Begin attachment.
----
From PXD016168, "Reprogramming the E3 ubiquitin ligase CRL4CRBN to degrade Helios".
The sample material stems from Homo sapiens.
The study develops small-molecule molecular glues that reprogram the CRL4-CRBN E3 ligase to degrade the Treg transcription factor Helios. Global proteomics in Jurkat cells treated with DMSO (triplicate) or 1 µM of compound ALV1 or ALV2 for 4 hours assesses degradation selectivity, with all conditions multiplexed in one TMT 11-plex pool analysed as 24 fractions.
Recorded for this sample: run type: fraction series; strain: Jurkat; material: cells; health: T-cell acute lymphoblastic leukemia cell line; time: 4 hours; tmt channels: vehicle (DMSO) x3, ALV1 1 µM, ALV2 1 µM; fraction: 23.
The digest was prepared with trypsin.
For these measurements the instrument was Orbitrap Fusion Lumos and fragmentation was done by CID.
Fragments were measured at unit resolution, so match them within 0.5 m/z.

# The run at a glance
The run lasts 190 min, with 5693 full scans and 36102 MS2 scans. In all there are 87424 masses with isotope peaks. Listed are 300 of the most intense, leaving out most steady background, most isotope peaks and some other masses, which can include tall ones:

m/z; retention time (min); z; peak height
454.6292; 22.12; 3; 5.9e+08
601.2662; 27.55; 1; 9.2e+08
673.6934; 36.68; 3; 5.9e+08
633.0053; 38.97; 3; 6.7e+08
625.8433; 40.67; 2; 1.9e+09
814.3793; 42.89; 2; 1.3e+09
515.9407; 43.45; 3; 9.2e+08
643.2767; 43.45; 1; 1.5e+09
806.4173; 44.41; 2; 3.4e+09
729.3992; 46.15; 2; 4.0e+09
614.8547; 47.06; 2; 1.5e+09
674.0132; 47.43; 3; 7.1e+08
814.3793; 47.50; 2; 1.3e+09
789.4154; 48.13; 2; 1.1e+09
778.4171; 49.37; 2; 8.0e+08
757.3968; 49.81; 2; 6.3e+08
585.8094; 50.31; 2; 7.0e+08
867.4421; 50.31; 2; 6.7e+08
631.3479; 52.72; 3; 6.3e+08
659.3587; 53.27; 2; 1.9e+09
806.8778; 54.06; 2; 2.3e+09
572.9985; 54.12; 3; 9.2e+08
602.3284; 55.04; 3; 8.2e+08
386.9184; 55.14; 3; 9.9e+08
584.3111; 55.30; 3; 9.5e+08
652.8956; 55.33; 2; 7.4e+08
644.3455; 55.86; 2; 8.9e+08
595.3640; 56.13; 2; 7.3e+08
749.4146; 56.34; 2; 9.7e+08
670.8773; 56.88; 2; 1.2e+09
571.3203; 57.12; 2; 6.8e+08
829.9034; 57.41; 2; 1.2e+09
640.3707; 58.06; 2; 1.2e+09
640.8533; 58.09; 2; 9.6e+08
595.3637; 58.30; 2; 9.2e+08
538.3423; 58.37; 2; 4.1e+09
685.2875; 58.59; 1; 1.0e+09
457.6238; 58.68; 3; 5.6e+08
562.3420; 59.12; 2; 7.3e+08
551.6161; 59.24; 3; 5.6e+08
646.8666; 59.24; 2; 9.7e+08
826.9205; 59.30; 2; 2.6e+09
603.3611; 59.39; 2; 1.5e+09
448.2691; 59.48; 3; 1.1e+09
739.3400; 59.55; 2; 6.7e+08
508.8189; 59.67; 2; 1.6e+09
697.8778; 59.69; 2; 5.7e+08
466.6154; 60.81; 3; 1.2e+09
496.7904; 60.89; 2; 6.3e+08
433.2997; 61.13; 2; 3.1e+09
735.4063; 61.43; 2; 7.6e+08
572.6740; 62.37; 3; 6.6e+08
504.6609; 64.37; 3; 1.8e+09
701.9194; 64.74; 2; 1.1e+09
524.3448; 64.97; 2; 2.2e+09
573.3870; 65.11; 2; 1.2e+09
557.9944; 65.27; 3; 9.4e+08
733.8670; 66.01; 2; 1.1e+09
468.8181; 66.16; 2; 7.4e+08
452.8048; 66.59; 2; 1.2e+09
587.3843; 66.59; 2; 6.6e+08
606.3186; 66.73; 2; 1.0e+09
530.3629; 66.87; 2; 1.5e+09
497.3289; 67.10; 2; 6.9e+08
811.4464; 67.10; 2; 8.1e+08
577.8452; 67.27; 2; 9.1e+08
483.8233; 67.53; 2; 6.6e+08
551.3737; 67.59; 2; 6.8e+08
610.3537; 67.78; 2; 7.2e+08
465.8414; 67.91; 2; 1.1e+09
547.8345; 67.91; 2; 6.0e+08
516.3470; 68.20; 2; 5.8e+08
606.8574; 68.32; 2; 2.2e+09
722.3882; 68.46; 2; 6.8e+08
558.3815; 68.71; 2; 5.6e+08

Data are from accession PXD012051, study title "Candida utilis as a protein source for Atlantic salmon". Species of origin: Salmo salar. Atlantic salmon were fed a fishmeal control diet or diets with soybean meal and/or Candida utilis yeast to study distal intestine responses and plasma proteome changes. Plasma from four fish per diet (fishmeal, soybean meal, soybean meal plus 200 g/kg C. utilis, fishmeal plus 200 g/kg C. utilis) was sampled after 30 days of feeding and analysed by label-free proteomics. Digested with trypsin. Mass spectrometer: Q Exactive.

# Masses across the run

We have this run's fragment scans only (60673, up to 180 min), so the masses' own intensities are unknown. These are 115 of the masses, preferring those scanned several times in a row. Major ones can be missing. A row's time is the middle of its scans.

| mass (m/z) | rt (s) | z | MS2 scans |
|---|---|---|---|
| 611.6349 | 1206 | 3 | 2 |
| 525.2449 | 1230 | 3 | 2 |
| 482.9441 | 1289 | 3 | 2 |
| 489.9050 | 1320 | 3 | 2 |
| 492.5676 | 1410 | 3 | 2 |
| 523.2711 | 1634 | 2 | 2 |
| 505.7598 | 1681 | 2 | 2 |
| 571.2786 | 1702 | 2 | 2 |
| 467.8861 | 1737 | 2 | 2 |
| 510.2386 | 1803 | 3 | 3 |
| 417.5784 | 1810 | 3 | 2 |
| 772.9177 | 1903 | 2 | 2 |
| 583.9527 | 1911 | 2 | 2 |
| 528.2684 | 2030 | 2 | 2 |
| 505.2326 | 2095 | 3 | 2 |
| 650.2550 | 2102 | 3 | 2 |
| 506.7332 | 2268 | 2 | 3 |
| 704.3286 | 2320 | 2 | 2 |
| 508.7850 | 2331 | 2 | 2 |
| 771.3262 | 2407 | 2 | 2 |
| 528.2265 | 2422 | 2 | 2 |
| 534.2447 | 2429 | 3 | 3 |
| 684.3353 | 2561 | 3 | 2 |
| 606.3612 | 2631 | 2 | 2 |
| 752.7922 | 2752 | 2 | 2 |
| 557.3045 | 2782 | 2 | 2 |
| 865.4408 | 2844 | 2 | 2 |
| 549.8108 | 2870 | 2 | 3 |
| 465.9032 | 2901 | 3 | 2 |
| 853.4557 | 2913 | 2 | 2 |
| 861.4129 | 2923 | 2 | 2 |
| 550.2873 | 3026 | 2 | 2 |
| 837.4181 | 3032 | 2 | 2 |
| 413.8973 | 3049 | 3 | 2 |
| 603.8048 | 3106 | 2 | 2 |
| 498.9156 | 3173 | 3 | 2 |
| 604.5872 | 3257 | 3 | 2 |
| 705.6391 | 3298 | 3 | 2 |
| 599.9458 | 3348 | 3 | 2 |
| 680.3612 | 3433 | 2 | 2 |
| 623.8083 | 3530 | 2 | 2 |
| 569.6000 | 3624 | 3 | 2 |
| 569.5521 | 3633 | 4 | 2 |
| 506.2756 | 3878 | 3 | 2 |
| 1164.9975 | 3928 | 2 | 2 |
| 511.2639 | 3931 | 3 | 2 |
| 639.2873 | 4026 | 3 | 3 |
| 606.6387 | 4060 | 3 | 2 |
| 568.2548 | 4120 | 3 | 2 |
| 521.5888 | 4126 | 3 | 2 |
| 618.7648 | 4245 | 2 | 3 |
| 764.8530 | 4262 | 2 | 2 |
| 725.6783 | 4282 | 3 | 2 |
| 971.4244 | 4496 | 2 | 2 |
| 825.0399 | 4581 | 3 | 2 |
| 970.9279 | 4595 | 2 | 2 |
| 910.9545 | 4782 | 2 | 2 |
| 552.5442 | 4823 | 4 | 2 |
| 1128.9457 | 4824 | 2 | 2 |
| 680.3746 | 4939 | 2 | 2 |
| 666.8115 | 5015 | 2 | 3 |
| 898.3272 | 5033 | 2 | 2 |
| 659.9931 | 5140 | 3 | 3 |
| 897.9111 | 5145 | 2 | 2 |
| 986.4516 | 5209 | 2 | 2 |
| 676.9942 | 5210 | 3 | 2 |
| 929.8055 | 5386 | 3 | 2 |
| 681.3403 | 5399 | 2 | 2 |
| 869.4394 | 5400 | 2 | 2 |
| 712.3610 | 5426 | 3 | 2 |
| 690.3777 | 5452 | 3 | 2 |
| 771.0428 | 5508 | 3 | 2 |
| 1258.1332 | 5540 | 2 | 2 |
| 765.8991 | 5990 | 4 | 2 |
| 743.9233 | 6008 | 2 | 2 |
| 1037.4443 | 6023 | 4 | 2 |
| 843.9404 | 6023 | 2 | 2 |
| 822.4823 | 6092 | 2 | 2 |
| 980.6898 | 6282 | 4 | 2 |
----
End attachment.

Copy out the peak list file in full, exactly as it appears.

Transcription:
From PXD016168, "Reprogramming the E3 ubiquitin ligase CRL4CRBN to degrade Helios".
The sample material stems from Homo sapiens.
The study develops small-molecule molecular glues that reprogram the CRL4-CRBN E3 ligase to degrade the Treg transcription factor Helios. Global proteomics in Jurkat cells treated with DMSO (triplicate) or 1 µM of compound ALV1 or ALV2 for 4 hours assesses degradation selectivity, with all conditions multiplexed in one TMT 11-plex pool analysed as 24 fractions.
Recorded for this sample: run type: fraction series; strain: Jurkat; material: cells; health: T-cell acute lymphoblastic leukemia cell line; time: 4 hours; tmt channels: vehicle (DMSO) x3, ALV1 1 µM, ALV2 1 µM; fraction: 23.
The digest was prepared with trypsin.
For these measurements the instrument was Orbitrap Fusion Lumos and fragmentation was done by CID.
Fragments were measured at unit resolution, so match them within 0.5 m/z.

# The run at a glance
The run lasts 190 min, with 5693 full scans and 36102 MS2 scans. In all there are 87424 masses with isotope peaks. Listed are 300 of the most intense, leaving out most steady background, most isotope peaks and some other masses, which can include tall ones:

m/z; retention time (min); z; peak height
454.6292; 22.12; 3; 5.9e+08
601.2662; 27.55; 1; 9.2e+08
673.6934; 36.68; 3; 5.9e+08
633.0053; 38.97; 3; 6.7e+08
625.8433; 40.67; 2; 1.9e+09
814.3793; 42.89; 2; 1.3e+09
515.9407; 43.45; 3; 9.2e+08
643.2767; 43.45; 1; 1.5e+09
806.4173; 44.41; 2; 3.4e+09
729.3992; 46.15; 2; 4.0e+09
614.8547; 47.06; 2; 1.5e+09
674.0132; 47.43; 3; 7.1e+08
814.3793; 47.50; 2; 1.3e+09
789.4154; 48.13; 2; 1.1e+09
778.4171; 49.37; 2; 8.0e+08
757.3968; 49.81; 2; 6.3e+08
585.8094; 50.31; 2; 7.0e+08
867.4421; 50.31; 2; 6.7e+08
631.3479; 52.72; 3; 6.3e+08
659.3587; 53.27; 2; 1.9e+09
806.8778; 54.06; 2; 2.3e+09
572.9985; 54.12; 3; 9.2e+08
602.3284; 55.04; 3; 8.2e+08
386.9184; 55.14; 3; 9.9e+08
584.3111; 55.30; 3; 9.5e+08
652.8956; 55.33; 2; 7.4e+08
644.3455; 55.86; 2; 8.9e+08
595.3640; 56.13; 2; 7.3e+08
749.4146; 56.34; 2; 9.7e+08
670.8773; 56.88; 2; 1.2e+09
571.3203; 57.12; 2; 6.8e+08
829.9034; 57.41; 2; 1.2e+09
640.3707; 58.06; 2; 1.2e+09
640.8533; 58.09; 2; 9.6e+08
595.3637; 58.30; 2; 9.2e+08
538.3423; 58.37; 2; 4.1e+09
685.2875; 58.59; 1; 1.0e+09
457.6238; 58.68; 3; 5.6e+08
562.3420; 59.12; 2; 7.3e+08
551.6161; 59.24; 3; 5.6e+08
646.8666; 59.24; 2; 9.7e+08
826.9205; 59.30; 2; 2.6e+09
603.3611; 59.39; 2; 1.5e+09
448.2691; 59.48; 3; 1.1e+09
739.3400; 59.55; 2; 6.7e+08
508.8189; 59.67; 2; 1.6e+09
697.8778; 59.69; 2; 5.7e+08
466.6154; 60.81; 3; 1.2e+09
496.7904; 60.89; 2; 6.3e+08
433.2997; 61.13; 2; 3.1e+09
735.4063; 61.43; 2; 7.6e+08
572.6740; 62.37; 3; 6.6e+08
504.6609; 64.37; 3; 1.8e+09
701.9194; 64.74; 2; 1.1e+09
524.3448; 64.97; 2; 2.2e+09
573.3870; 65.11; 2; 1.2e+09
557.9944; 65.27; 3; 9.4e+08
733.8670; 66.01; 2; 1.1e+09
468.8181; 66.16; 2; 7.4e+08
452.8048; 66.59; 2; 1.2e+09
587.3843; 66.59; 2; 6.6e+08
606.3186; 66.73; 2; 1.0e+09
530.3629; 66.87; 2; 1.5e+09
497.3289; 67.10; 2; 6.9e+08
811.4464; 67.10; 2; 8.1e+08
577.8452; 67.27; 2; 9.1e+08
483.8233; 67.53; 2; 6.6e+08
551.3737; 67.59; 2; 6.8e+08
610.3537; 67.78; 2; 7.2e+08
465.8414; 67.91; 2; 1.1e+09
547.8345; 67.91; 2; 6.0e+08
516.3470; 68.20; 2; 5.8e+08
606.8574; 68.32; 2; 2.2e+09
722.3882; 68.46; 2; 6.8e+08
558.3815; 68.71; 2; 5.6e+08

Data are from accession PXD012051, study title "Candida utilis as a protein source for Atlantic salmon". Species of origin: Salmo salar. Atlantic salmon were fed a fishmeal control diet or diets with soybean meal and/or Candida utilis yeast to study distal intestine responses and plasma proteome changes. Plasma from four fish per diet (fishmeal, soybean meal, soybean meal plus 200 g/kg C. utilis, fishmeal plus 200 g/kg C. utilis) was sampled after 30 days of feeding and analysed by label-free proteomics. Digested with trypsin. Mass spectrometer: Q Exactive.

# Masses across the run

We have this run's fragment scans only (60673, up to 180 min), so the masses' own intensities are unknown. These are 115 of the masses, preferring those scanned several times in a row. Major ones can be missing. A row's time is the middle of its scans.

| mass (m/z) | rt (s) | z | MS2 scans |
|---|---|---|---|
| 611.6349 | 1206 | 3 | 2 |
| 525.2449 | 1230 | 3 | 2 |
| 482.9441 | 1289 | 3 | 2 |
| 489.9050 | 1320 | 3 | 2 |
| 492.5676 | 1410 | 3 | 2 |
| 523.2711 | 1634 | 2 | 2 |
| 505.7598 | 1681 | 2 | 2 |
| 571.2786 | 1702 | 2 | 2 |
| 467.8861 | 1737 | 2 | 2 |
| 510.2386 | 1803 | 3 | 3 |
| 417.5784 | 1810 | 3 | 2 |
| 772.9177 | 1903 | 2 | 2 |
| 583.9527 | 1911 | 2 | 2 |
| 528.2684 | 2030 | 2 | 2 |
| 505.2326 | 2095 | 3 | 2 |
| 650.2550 | 2102 | 3 | 2 |
| 506.7332 | 2268 | 2 | 3 |
| 704.3286 | 2320 | 2 | 2 |
| 508.7850 | 2331 | 2 | 2 |
| 771.3262 | 2407 | 2 | 2 |
| 528.2265 | 2422 | 2 | 2 |
| 534.2447 | 2429 | 3 | 3 |
| 684.3353 | 2561 | 3 | 2 |
| 606.3612 | 2631 | 2 | 2 |
| 752.7922 | 2752 | 2 | 2 |
| 557.3045 | 2782 | 2 | 2 |
| 865.4408 | 2844 | 2 | 2 |
| 549.8108 | 2870 | 2 | 3 |
| 465.9032 | 2901 | 3 | 2 |
| 853.4557 | 2913 | 2 | 2 |
| 861.4129 | 2923 | 2 | 2 |
| 550.2873 | 3026 | 2 | 2 |
| 837.4181 | 3032 | 2 | 2 |
| 413.8973 | 3049 | 3 | 2 |
| 603.8048 | 3106 | 2 | 2 |
| 498.9156 | 3173 | 3 | 2 |
| 604.5872 | 3257 | 3 | 2 |
| 705.6391 | 3298 | 3 | 2 |
| 599.9458 | 3348 | 3 | 2 |
| 680.3612 | 3433 | 2 | 2 |
| 623.8083 | 3530 | 2 | 2 |
| 569.6000 | 3624 | 3 | 2 |
| 569.5521 | 3633 | 4 | 2 |
| 506.2756 | 3878 | 3 | 2 |
| 1164.9975 | 3928 | 2 | 2 |
| 511.2639 | 3931 | 3 | 2 |
| 639.2873 | 4026 | 3 | 3 |
| 606.6387 | 4060 | 3 | 2 |
| 568.2548 | 4120 | 3 | 2 |
| 521.5888 | 4126 | 3 | 2 |
| 618.7648 | 4245 | 2 | 3 |
| 764.8530 | 4262 | 2 | 2 |
| 725.6783 | 4282 | 3 | 2 |
| 971.4244 | 4496 | 2 | 2 |
| 825.0399 | 4581 | 3 | 2 |
| 970.9279 | 4595 | 2 | 2 |
| 910.9545 | 4782 | 2 | 2 |
| 552.5442 | 4823 | 4 | 2 |
| 1128.9457 | 4824 | 2 | 2 |
| 680.3746 | 4939 | 2 | 2 |
| 666.8115 | 5015 | 2 | 3 |
| 898.3272 | 5033 | 2 | 2 |
| 659.9931 | 5140 | 3 | 3 |
| 897.9111 | 5145 | 2 | 2 |
| 986.4516 | 5209 | 2 | 2 |
| 676.9942 | 5210 | 3 | 2 |
| 929.8055 | 5386 | 3 | 2 |
| 681.3403 | 5399 | 2 | 2 |
| 869.4394 | 5400 | 2 | 2 |
| 712.3610 | 5426 | 3 | 2 |
| 690.3777 | 5452 | 3 | 2 |
| 771.0428 | 5508 | 3 | 2 |
| 1258.1332 | 5540 | 2 | 2 |
| 765.8991 | 5990 | 4 | 2 |
| 743.9233 | 6008 | 2 | 2 |
| 1037.4443 | 6023 | 4 | 2 |
| 843.9404 | 6023 | 2 | 2 |
| 822.4823 | 6092 | 2 | 2 |
| 980.6898 | 6282 | 4 | 2 |